Antibiotic resistance: a matter of time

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It’s 1928 and a Petri dish left next to an open window is about to revolutionise modern medicine. Scottish scientist Alexander Fleming finds that something in the mould growing in the dish is killing off bacteria. It’s penicillin, the first antibiotic. This wonder drug, and other antibiotics, will go on to treat the untreatable, saving millions of lives.

It’s 2050. The cupboard is bare. Antibiotics were our precious resource. We needed to use them. Of course we did. But we weren’t prudent. Because each time we used them, misused them, and overused them, we gave the bacteria a chance to evolve, to become resistant. And without global leadership scientists have been unable to bring new antibiotics to market. Now, even cuts have fatal consequences.

Has the clock really been ticking towards a post-antibiotic future, where drug-resistant infections kill 10m people a year? Where chemotherapy is unsafe? Where simple surgeries are too risky to perform? Where the world’s biggest child-killer, pneumonia, is now unstoppable? Is this just a projection?

2020. Climate change is headline news. Forests burn. Scientists predict rising sea levels. There is a sense that time for action is running out. And then comes Covid. It’s a fast-moving pandemic. A million dead and counting. But the world mobilises with urgency. Individuals, doctors, scientists, yes, governments and policymakers, too. The unthinkable becomes the norm. Cities, countries under lockdown. Economies radically reshaped. Vaccines developed in record time.

And against this backdrop, a chance to change the narrative on that other looming global catastrophe, the one we already know about – antibiotic resistance. Because everyone sees now, we can mobilise. We can take individual and collective responsibility, and we must be prepared.

It’s 1945. The Allied victory. That was a collective effort, too. During World War Two penicillin has been mass produced, used to treat soldiers’ septic wounds. Hailed as a victory of science over death. But as he collects his Nobel Prize, Fleming is already issuing a warning. Misusing antibiotics can hasten the evolution of drug-resistant bacteria and render them useless for future generations.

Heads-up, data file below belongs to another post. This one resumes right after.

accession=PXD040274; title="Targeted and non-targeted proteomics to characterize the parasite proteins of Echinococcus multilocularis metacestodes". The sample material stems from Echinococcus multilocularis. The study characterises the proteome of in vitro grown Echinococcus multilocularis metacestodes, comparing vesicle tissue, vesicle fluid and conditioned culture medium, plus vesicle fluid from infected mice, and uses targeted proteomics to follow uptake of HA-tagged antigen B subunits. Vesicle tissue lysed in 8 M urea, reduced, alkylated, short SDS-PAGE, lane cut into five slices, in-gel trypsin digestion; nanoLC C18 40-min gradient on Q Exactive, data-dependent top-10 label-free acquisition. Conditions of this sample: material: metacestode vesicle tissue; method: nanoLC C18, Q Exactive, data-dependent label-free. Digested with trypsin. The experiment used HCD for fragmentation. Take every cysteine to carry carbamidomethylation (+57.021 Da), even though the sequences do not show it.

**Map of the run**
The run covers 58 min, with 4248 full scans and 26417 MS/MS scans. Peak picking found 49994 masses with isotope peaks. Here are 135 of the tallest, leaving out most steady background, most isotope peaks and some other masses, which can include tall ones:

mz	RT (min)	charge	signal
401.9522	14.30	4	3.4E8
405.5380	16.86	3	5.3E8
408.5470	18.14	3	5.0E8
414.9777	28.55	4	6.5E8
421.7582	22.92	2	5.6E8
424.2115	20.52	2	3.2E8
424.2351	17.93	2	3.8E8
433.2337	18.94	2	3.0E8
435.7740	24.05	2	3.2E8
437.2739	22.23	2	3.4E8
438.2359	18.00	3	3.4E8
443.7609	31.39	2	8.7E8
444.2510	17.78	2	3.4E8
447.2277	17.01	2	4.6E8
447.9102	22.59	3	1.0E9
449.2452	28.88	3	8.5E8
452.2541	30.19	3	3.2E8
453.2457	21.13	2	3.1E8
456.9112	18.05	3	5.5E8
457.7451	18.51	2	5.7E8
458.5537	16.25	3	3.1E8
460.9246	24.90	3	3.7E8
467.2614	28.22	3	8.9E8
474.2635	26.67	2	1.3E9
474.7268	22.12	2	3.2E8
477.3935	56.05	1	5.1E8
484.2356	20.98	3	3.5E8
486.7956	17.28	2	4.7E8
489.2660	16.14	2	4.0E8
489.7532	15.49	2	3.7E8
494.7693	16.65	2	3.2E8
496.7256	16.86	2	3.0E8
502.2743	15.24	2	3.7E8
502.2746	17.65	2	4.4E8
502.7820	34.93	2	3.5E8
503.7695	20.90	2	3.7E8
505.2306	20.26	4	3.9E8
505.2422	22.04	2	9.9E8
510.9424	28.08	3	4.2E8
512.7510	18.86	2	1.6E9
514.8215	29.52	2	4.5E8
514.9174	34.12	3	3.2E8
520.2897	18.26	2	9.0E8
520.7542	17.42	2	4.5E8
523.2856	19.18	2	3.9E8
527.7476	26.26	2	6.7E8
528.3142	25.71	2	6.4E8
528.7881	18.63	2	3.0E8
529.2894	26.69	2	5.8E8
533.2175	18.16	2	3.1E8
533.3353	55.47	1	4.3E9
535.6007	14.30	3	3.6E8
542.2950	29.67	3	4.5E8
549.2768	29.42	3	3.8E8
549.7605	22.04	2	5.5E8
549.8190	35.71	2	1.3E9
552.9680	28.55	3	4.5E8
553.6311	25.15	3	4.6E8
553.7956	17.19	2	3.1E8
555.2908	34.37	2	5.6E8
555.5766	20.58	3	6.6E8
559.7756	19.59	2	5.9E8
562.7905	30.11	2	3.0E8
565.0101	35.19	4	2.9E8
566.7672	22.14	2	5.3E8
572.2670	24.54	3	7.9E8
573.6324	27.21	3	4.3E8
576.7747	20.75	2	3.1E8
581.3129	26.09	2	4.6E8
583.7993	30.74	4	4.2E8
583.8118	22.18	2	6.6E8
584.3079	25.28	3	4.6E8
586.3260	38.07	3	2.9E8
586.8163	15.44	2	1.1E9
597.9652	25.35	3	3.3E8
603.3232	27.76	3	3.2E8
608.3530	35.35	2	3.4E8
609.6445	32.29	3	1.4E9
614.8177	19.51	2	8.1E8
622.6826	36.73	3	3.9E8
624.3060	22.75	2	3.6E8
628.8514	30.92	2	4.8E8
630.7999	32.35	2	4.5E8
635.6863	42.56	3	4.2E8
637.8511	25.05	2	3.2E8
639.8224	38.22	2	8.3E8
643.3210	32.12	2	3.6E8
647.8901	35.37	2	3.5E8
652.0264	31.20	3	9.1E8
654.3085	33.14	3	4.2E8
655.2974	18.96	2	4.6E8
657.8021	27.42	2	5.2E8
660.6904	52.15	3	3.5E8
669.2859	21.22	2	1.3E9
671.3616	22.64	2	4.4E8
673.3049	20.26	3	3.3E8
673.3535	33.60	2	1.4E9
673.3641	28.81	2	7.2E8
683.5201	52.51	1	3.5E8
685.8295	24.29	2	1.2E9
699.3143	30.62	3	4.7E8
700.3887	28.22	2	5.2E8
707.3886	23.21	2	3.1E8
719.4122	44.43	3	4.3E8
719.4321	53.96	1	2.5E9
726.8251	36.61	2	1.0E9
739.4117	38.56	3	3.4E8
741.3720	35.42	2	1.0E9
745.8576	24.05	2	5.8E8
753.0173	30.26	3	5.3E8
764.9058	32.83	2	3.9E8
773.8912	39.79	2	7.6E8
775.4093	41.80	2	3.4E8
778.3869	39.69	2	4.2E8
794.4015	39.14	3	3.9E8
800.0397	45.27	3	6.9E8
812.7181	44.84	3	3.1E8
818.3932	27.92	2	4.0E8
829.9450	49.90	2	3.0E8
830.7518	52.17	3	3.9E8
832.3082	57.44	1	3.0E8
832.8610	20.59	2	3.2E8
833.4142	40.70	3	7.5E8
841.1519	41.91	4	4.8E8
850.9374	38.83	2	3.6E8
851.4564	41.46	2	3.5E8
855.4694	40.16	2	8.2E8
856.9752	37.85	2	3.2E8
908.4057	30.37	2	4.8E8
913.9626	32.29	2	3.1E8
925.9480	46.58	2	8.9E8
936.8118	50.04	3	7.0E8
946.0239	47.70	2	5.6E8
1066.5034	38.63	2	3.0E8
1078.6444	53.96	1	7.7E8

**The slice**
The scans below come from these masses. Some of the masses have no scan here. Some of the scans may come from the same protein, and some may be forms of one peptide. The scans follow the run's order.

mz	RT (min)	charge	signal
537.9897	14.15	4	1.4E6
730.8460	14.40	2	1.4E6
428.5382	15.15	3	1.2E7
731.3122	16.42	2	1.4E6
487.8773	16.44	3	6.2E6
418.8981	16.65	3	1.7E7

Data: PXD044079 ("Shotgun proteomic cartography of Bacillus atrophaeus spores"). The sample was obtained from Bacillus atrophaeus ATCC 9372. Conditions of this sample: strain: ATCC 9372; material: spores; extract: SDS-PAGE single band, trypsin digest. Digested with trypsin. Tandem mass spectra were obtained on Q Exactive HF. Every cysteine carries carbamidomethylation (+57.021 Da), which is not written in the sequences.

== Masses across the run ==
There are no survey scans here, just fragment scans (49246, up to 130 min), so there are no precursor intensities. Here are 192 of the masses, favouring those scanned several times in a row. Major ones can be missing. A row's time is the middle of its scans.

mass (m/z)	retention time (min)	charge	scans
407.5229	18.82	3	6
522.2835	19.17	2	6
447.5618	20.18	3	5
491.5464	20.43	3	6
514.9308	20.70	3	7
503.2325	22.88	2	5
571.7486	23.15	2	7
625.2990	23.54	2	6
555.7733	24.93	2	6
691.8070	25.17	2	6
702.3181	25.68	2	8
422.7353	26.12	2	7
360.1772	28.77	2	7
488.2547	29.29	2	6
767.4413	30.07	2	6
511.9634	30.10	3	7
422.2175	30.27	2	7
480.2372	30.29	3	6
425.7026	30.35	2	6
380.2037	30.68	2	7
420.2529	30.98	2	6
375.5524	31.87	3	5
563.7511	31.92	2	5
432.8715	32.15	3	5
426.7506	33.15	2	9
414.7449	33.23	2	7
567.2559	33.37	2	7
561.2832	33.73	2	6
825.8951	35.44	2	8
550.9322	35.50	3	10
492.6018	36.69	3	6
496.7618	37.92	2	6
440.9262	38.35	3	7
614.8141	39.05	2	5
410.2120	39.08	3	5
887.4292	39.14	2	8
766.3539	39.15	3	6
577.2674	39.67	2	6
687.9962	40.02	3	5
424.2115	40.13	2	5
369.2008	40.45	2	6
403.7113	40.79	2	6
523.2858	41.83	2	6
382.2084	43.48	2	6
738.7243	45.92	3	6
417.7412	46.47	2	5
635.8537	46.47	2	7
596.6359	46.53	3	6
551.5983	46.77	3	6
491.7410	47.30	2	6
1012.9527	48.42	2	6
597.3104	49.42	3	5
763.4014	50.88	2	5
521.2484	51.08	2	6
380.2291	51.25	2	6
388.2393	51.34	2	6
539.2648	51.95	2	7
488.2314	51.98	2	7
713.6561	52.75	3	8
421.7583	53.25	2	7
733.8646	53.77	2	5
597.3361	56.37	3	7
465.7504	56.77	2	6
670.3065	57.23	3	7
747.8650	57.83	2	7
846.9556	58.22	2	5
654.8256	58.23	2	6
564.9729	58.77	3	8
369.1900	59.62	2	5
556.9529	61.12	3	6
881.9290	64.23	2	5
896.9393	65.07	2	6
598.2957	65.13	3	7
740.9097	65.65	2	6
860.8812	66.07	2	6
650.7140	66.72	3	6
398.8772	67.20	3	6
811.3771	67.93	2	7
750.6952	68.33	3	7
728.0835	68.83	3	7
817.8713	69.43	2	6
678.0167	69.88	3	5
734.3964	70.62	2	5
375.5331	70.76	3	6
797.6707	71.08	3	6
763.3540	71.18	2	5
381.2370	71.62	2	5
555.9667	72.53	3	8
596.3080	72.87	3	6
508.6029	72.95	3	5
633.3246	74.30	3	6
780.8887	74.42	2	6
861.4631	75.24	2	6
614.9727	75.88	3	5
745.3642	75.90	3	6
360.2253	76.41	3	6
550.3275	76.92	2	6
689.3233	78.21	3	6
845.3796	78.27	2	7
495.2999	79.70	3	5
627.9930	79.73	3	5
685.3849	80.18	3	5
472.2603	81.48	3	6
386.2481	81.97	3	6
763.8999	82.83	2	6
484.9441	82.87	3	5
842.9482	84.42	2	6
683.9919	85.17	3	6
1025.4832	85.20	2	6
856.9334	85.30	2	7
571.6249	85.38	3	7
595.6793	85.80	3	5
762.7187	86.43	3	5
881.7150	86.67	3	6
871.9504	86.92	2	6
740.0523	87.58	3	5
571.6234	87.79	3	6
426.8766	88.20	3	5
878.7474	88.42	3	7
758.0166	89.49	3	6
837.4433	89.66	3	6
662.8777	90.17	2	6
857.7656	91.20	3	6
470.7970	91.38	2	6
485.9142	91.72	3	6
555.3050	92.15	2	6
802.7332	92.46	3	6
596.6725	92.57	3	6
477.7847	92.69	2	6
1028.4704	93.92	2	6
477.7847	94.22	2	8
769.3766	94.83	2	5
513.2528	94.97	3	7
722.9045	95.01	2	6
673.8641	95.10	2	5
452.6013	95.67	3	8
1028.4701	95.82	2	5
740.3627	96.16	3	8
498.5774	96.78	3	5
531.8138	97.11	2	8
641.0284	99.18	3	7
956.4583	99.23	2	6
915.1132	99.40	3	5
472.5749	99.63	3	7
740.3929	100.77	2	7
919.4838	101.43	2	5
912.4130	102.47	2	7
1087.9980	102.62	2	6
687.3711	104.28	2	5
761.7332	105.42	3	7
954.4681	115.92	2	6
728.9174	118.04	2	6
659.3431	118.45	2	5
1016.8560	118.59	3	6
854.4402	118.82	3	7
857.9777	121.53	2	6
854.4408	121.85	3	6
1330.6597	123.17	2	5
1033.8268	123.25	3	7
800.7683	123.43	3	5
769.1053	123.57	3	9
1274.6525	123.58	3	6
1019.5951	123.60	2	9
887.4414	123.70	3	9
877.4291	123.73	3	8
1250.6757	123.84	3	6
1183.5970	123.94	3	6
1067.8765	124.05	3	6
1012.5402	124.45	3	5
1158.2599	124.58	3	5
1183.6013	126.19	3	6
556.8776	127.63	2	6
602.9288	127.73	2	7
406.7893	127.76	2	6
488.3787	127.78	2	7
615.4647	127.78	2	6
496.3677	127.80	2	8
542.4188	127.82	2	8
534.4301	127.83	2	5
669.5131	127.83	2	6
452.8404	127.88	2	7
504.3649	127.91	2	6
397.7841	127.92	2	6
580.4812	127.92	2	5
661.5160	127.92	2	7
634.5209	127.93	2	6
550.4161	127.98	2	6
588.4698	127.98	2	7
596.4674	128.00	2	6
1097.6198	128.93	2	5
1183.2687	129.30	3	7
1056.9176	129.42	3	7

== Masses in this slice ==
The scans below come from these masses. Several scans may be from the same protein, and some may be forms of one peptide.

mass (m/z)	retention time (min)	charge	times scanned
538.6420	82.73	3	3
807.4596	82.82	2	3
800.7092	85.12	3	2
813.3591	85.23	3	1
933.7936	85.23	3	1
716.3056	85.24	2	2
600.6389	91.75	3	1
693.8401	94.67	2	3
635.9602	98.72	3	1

Here’s how it works with E coli in a giant Petri dish. The E coli bacteria hits a line of antibiotic and pause, until a random mutation enables the bacteria to overcome the drug. At each line, the antibiotic is 10 times more concentrated, but there are also more mutations. It’s evolution by natural selection, only very, very fast.

We live in a Petri dish, too. The bacteria are a part of our ecosystem – around us, within us. Trillions upon trillions, helpful as well as harmful. And resistance is natural, to be expected. But by increased misuse we only encouraged the mutations. We overprescribed. Of course we did. Medicine is not an exact science. Diagnosis is difficult, and people expect to be cured. In some parts of the world antibiotics don’t even need a prescription at all. They’re over the counter or at the back of the drawer. But against viral coughs, colds, and sore throats, they’re useless – worse than useless. We give them to our farm animals, too. We want to prevent infection. We want to plump our food. We want cheap meat.

It’s the 1980s. This is the start of the discovery void. For more than 30 years no new classes of antibiotics will be launched. Why? Follow the money, and it runs out. Big Pharma has no incentive to invest in the development of antibiotics. There’s no profit. It’s expensive, time consuming, and complex, and single use. While antidepressants and heart drugs – they make money on repeat Meanwhile, controls designed to limit the inappropriate use of antibiotics also limit financial incentives for making them.

It’s 2020, the here and now, and we have some of the answers. Preventing infections with better hygiene and vaccines. We can repackage existing antibiotics to make them resistance-proof. Or use phage therapy to attack the bacteria with viruses. And in the future AI could lead to more accurate diagnoses. Surely new antibiotics must be part of the answer, too. Funding agreements can give the bigger companies the financial incentive. Partnerships can give smaller companies access to resources. And what about de-linking volume from profit? Concentrating not on the number of pills but their value. Paying companies not for how much antibiotic they provide, but its potential worth to the health system. Something like a subscription. Something like insurance.

The building is catching fire. The edifice is crumbling. The cupboard is running bare. Already, antibiotic resistance is killing 700,000 people a year. In some ways Covid has made the problem worse. Fears about secondary infections mean large quantities of antibiotics have been prescribed to patients. But Covid could help make things better, too. If it motivates us, if the world mobilises – individuals, doctors, scientists, yes, governments and policy makers, too. The solutions are scientific, but they’re also economic, and they’re societal. It’s a collective effort.

It’s not a projection. It’s not a sort of an imaginary projection that it’s going to get worse. We know that’s going to happen. And because we know that it’s going to happen, we actually also know how we can slow it down. You realise that actually all those things that you prepare for – it’s so that you’ve got it there when you need it. Everyone has their part to play. The point is we do have the opportunity to do something about it.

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